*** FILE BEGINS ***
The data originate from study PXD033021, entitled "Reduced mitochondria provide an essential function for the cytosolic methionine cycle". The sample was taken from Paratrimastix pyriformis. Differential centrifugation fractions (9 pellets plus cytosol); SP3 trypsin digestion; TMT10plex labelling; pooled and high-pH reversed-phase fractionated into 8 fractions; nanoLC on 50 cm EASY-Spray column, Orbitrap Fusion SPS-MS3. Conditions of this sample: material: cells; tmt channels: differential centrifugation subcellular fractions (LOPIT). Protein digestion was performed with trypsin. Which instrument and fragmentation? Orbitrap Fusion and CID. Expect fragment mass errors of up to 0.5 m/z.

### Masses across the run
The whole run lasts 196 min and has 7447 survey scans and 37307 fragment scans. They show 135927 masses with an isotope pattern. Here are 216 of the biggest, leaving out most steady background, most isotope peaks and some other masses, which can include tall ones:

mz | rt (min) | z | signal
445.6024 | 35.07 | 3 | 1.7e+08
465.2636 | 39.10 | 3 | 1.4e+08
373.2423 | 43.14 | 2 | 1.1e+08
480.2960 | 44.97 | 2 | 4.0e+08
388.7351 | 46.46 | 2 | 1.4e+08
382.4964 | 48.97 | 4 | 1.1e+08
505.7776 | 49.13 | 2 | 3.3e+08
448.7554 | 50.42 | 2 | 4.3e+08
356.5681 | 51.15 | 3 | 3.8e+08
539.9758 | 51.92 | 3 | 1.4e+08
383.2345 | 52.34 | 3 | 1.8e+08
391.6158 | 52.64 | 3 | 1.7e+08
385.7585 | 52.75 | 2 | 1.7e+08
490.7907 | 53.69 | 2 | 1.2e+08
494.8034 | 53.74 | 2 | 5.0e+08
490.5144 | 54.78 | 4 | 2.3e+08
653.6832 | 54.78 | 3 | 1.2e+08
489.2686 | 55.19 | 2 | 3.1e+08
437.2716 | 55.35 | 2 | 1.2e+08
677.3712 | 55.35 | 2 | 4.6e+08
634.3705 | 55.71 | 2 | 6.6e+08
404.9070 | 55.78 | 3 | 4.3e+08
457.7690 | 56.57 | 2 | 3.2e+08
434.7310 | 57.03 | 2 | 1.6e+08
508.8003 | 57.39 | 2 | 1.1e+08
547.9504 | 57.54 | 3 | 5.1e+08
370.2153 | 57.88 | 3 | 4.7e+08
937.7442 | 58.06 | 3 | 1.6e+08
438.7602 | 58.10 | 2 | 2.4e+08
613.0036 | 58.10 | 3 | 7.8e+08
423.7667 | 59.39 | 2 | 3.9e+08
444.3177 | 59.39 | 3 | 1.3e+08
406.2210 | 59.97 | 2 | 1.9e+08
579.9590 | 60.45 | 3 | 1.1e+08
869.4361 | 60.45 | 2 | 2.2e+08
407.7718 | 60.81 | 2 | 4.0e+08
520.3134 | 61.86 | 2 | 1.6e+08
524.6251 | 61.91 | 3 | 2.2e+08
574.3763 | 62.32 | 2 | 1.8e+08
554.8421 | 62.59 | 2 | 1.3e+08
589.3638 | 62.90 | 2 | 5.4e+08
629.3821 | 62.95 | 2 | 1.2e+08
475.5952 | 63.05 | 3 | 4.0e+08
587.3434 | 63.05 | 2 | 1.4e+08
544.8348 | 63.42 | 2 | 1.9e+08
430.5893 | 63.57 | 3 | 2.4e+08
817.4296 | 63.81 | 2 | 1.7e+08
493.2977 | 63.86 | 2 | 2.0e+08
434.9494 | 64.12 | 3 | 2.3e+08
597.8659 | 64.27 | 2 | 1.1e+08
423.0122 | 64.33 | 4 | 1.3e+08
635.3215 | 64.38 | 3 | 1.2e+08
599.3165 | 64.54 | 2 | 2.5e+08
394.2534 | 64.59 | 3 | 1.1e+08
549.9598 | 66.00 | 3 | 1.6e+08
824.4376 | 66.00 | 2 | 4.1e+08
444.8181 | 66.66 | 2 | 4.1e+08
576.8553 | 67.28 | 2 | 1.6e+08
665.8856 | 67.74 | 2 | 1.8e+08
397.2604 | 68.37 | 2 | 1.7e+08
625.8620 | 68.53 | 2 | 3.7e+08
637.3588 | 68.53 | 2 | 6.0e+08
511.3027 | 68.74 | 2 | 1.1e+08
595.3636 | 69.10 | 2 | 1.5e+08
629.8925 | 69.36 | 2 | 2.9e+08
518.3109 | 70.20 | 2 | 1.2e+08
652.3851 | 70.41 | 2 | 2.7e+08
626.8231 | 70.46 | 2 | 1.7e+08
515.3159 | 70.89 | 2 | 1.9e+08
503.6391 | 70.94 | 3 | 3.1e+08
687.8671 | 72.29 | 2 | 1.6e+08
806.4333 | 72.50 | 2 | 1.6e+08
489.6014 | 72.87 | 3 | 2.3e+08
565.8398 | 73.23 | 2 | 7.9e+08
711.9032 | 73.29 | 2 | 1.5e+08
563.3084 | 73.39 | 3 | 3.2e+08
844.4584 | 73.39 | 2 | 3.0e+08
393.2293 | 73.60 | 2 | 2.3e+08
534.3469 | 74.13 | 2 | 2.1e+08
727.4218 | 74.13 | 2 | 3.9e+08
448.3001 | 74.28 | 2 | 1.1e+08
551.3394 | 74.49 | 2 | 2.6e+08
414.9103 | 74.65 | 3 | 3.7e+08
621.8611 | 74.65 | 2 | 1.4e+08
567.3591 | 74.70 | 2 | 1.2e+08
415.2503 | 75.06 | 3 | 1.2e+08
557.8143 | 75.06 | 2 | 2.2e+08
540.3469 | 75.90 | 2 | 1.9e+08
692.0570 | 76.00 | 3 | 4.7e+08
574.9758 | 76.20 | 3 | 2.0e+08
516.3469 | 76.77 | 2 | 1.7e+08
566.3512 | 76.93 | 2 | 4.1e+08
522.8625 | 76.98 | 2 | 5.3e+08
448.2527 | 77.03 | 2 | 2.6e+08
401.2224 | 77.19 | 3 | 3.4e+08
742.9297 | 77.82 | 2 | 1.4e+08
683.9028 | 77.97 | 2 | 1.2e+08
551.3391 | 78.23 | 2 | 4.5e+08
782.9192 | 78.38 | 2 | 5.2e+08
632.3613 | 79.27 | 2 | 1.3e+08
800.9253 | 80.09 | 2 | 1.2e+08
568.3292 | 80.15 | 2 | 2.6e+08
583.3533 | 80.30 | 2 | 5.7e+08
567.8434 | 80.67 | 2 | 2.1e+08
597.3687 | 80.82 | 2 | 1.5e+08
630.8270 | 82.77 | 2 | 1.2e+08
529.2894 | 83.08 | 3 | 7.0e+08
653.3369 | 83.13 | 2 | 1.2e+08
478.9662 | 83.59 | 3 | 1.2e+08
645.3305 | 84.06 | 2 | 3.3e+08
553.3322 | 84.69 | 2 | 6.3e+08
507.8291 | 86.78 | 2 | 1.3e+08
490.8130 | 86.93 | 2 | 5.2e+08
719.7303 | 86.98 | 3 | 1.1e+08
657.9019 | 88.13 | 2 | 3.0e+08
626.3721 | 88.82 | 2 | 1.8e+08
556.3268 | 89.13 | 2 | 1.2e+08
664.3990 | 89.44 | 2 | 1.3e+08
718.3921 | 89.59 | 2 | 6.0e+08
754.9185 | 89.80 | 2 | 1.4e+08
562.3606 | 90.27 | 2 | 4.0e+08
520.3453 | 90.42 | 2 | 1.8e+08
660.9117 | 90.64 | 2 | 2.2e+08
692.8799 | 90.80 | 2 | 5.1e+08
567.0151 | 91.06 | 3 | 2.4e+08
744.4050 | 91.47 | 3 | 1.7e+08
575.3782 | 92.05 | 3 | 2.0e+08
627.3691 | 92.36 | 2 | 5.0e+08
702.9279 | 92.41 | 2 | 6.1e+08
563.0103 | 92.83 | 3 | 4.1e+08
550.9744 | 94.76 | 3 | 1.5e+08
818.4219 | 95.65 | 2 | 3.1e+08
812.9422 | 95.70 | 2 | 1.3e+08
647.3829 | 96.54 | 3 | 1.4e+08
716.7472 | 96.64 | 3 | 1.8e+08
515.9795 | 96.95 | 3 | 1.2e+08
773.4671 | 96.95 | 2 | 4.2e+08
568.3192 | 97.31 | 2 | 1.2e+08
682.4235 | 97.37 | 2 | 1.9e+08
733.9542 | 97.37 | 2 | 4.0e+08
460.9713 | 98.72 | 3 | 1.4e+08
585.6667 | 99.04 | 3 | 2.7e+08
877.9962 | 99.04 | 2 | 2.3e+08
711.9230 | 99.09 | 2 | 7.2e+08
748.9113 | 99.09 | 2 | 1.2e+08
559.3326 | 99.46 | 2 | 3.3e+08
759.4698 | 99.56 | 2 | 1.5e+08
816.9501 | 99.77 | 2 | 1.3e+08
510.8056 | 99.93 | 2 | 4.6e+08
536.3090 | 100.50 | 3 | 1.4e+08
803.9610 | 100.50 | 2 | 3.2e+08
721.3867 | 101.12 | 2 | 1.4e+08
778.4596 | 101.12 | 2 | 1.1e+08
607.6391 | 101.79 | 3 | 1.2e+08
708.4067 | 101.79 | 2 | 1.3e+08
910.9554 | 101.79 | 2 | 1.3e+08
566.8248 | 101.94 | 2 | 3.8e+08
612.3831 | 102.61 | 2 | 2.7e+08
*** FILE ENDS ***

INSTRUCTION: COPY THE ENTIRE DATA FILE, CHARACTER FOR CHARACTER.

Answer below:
The data originate from study PXD033021, entitled "Reduced mitochondria provide an essential function for the cytosolic methionine cycle". The sample was taken from Paratrimastix pyriformis. Differential centrifugation fractions (9 pellets plus cytosol); SP3 trypsin digestion; TMT10plex labelling; pooled and high-pH reversed-phase fractionated into 8 fractions; nanoLC on 50 cm EASY-Spray column, Orbitrap Fusion SPS-MS3. Conditions of this sample: material: cells; tmt channels: differential centrifugation subcellular fractions (LOPIT). Protein digestion was performed with trypsin. Which instrument and fragmentation? Orbitrap Fusion and CID. Expect fragment mass errors of up to 0.5 m/z.

### Masses across the run
The whole run lasts 196 min and has 7447 survey scans and 37307 fragment scans. They show 135927 masses with an isotope pattern. Here are 216 of the biggest, leaving out most steady background, most isotope peaks and some other masses, which can include tall ones:

mz | rt (min) | z | signal
445.6024 | 35.07 | 3 | 1.7e+08
465.2636 | 39.10 | 3 | 1.4e+08
373.2423 | 43.14 | 2 | 1.1e+08
480.2960 | 44.97 | 2 | 4.0e+08
388.7351 | 46.46 | 2 | 1.4e+08
382.4964 | 48.97 | 4 | 1.1e+08
505.7776 | 49.13 | 2 | 3.3e+08
448.7554 | 50.42 | 2 | 4.3e+08
356.5681 | 51.15 | 3 | 3.8e+08
539.9758 | 51.92 | 3 | 1.4e+08
383.2345 | 52.34 | 3 | 1.8e+08
391.6158 | 52.64 | 3 | 1.7e+08
385.7585 | 52.75 | 2 | 1.7e+08
490.7907 | 53.69 | 2 | 1.2e+08
494.8034 | 53.74 | 2 | 5.0e+08
490.5144 | 54.78 | 4 | 2.3e+08
653.6832 | 54.78 | 3 | 1.2e+08
489.2686 | 55.19 | 2 | 3.1e+08
437.2716 | 55.35 | 2 | 1.2e+08
677.3712 | 55.35 | 2 | 4.6e+08
634.3705 | 55.71 | 2 | 6.6e+08
404.9070 | 55.78 | 3 | 4.3e+08
457.7690 | 56.57 | 2 | 3.2e+08
434.7310 | 57.03 | 2 | 1.6e+08
508.8003 | 57.39 | 2 | 1.1e+08
547.9504 | 57.54 | 3 | 5.1e+08
370.2153 | 57.88 | 3 | 4.7e+08
937.7442 | 58.06 | 3 | 1.6e+08
438.7602 | 58.10 | 2 | 2.4e+08
613.0036 | 58.10 | 3 | 7.8e+08
423.7667 | 59.39 | 2 | 3.9e+08
444.3177 | 59.39 | 3 | 1.3e+08
406.2210 | 59.97 | 2 | 1.9e+08
579.9590 | 60.45 | 3 | 1.1e+08
869.4361 | 60.45 | 2 | 2.2e+08
407.7718 | 60.81 | 2 | 4.0e+08
520.3134 | 61.86 | 2 | 1.6e+08
524.6251 | 61.91 | 3 | 2.2e+08
574.3763 | 62.32 | 2 | 1.8e+08
554.8421 | 62.59 | 2 | 1.3e+08
589.3638 | 62.90 | 2 | 5.4e+08
629.3821 | 62.95 | 2 | 1.2e+08
475.5952 | 63.05 | 3 | 4.0e+08
587.3434 | 63.05 | 2 | 1.4e+08
544.8348 | 63.42 | 2 | 1.9e+08
430.5893 | 63.57 | 3 | 2.4e+08
817.4296 | 63.81 | 2 | 1.7e+08
493.2977 | 63.86 | 2 | 2.0e+08
434.9494 | 64.12 | 3 | 2.3e+08
597.8659 | 64.27 | 2 | 1.1e+08
423.0122 | 64.33 | 4 | 1.3e+08
635.3215 | 64.38 | 3 | 1.2e+08
599.3165 | 64.54 | 2 | 2.5e+08
394.2534 | 64.59 | 3 | 1.1e+08
549.9598 | 66.00 | 3 | 1.6e+08
824.4376 | 66.00 | 2 | 4.1e+08
444.8181 | 66.66 | 2 | 4.1e+08
576.8553 | 67.28 | 2 | 1.6e+08
665.8856 | 67.74 | 2 | 1.8e+08
397.2604 | 68.37 | 2 | 1.7e+08
625.8620 | 68.53 | 2 | 3.7e+08
637.3588 | 68.53 | 2 | 6.0e+08
511.3027 | 68.74 | 2 | 1.1e+08
595.3636 | 69.10 | 2 | 1.5e+08
629.8925 | 69.36 | 2 | 2.9e+08
518.3109 | 70.20 | 2 | 1.2e+08
652.3851 | 70.41 | 2 | 2.7e+08
626.8231 | 70.46 | 2 | 1.7e+08
515.3159 | 70.89 | 2 | 1.9e+08
503.6391 | 70.94 | 3 | 3.1e+08
687.8671 | 72.29 | 2 | 1.6e+08
806.4333 | 72.50 | 2 | 1.6e+08
489.6014 | 72.87 | 3 | 2.3e+08
565.8398 | 73.23 | 2 | 7.9e+08
711.9032 | 73.29 | 2 | 1.5e+08
563.3084 | 73.39 | 3 | 3.2e+08
844.4584 | 73.39 | 2 | 3.0e+08
393.2293 | 73.60 | 2 | 2.3e+08
534.3469 | 74.13 | 2 | 2.1e+08
727.4218 | 74.13 | 2 | 3.9e+08
448.3001 | 74.28 | 2 | 1.1e+08
551.3394 | 74.49 | 2 | 2.6e+08
414.9103 | 74.65 | 3 | 3.7e+08
621.8611 | 74.65 | 2 | 1.4e+08
567.3591 | 74.70 | 2 | 1.2e+08
415.2503 | 75.06 | 3 | 1.2e+08
557.8143 | 75.06 | 2 | 2.2e+08
540.3469 | 75.90 | 2 | 1.9e+08
692.0570 | 76.00 | 3 | 4.7e+08
574.9758 | 76.20 | 3 | 2.0e+08
516.3469 | 76.77 | 2 | 1.7e+08
566.3512 | 76.93 | 2 | 4.1e+08
522.8625 | 76.98 | 2 | 5.3e+08
448.2527 | 77.03 | 2 | 2.6e+08
401.2224 | 77.19 | 3 | 3.4e+08
742.9297 | 77.82 | 2 | 1.4e+08
683.9028 | 77.97 | 2 | 1.2e+08
551.3391 | 78.23 | 2 | 4.5e+08
782.9192 | 78.38 | 2 | 5.2e+08
632.3613 | 79.27 | 2 | 1.3e+08
800.9253 | 80.09 | 2 | 1.2e+08
568.3292 | 80.15 | 2 | 2.6e+08
583.3533 | 80.30 | 2 | 5.7e+08
567.8434 | 80.67 | 2 | 2.1e+08
597.3687 | 80.82 | 2 | 1.5e+08
630.8270 | 82.77 | 2 | 1.2e+08
529.2894 | 83.08 | 3 | 7.0e+08
653.3369 | 83.13 | 2 | 1.2e+08
478.9662 | 83.59 | 3 | 1.2e+08
645.3305 | 84.06 | 2 | 3.3e+08
553.3322 | 84.69 | 2 | 6.3e+08
507.8291 | 86.78 | 2 | 1.3e+08
490.8130 | 86.93 | 2 | 5.2e+08
719.7303 | 86.98 | 3 | 1.1e+08
657.9019 | 88.13 | 2 | 3.0e+08
626.3721 | 88.82 | 2 | 1.8e+08
556.3268 | 89.13 | 2 | 1.2e+08
664.3990 | 89.44 | 2 | 1.3e+08
718.3921 | 89.59 | 2 | 6.0e+08
754.9185 | 89.80 | 2 | 1.4e+08
562.3606 | 90.27 | 2 | 4.0e+08
520.3453 | 90.42 | 2 | 1.8e+08
660.9117 | 90.64 | 2 | 2.2e+08
692.8799 | 90.80 | 2 | 5.1e+08
567.0151 | 91.06 | 3 | 2.4e+08
744.4050 | 91.47 | 3 | 1.7e+08
575.3782 | 92.05 | 3 | 2.0e+08
627.3691 | 92.36 | 2 | 5.0e+08
702.9279 | 92.41 | 2 | 6.1e+08
563.0103 | 92.83 | 3 | 4.1e+08
550.9744 | 94.76 | 3 | 1.5e+08
818.4219 | 95.65 | 2 | 3.1e+08
812.9422 | 95.70 | 2 | 1.3e+08
647.3829 | 96.54 | 3 | 1.4e+08
716.7472 | 96.64 | 3 | 1.8e+08
515.9795 | 96.95 | 3 | 1.2e+08
773.4671 | 96.95 | 2 | 4.2e+08
568.3192 | 97.31 | 2 | 1.2e+08
682.4235 | 97.37 | 2 | 1.9e+08
733.9542 | 97.37 | 2 | 4.0e+08
460.9713 | 98.72 | 3 | 1.4e+08
585.6667 | 99.04 | 3 | 2.7e+08
877.9962 | 99.04 | 2 | 2.3e+08
711.9230 | 99.09 | 2 | 7.2e+08
748.9113 | 99.09 | 2 | 1.2e+08
559.3326 | 99.46 | 2 | 3.3e+08
759.4698 | 99.56 | 2 | 1.5e+08
816.9501 | 99.77 | 2 | 1.3e+08
510.8056 | 99.93 | 2 | 4.6e+08
536.3090 | 100.50 | 3 | 1.4e+08
803.9610 | 100.50 | 2 | 3.2e+08
721.3867 | 101.12 | 2 | 1.4e+08
778.4596 | 101.12 | 2 | 1.1e+08
607.6391 | 101.79 | 3 | 1.2e+08
708.4067 | 101.79 | 2 | 1.3e+08
910.9554 | 101.79 | 2 | 1.3e+08
566.8248 | 101.94 | 2 | 3.8e+08
612.3831 | 102.61 | 2 | 2.7e+08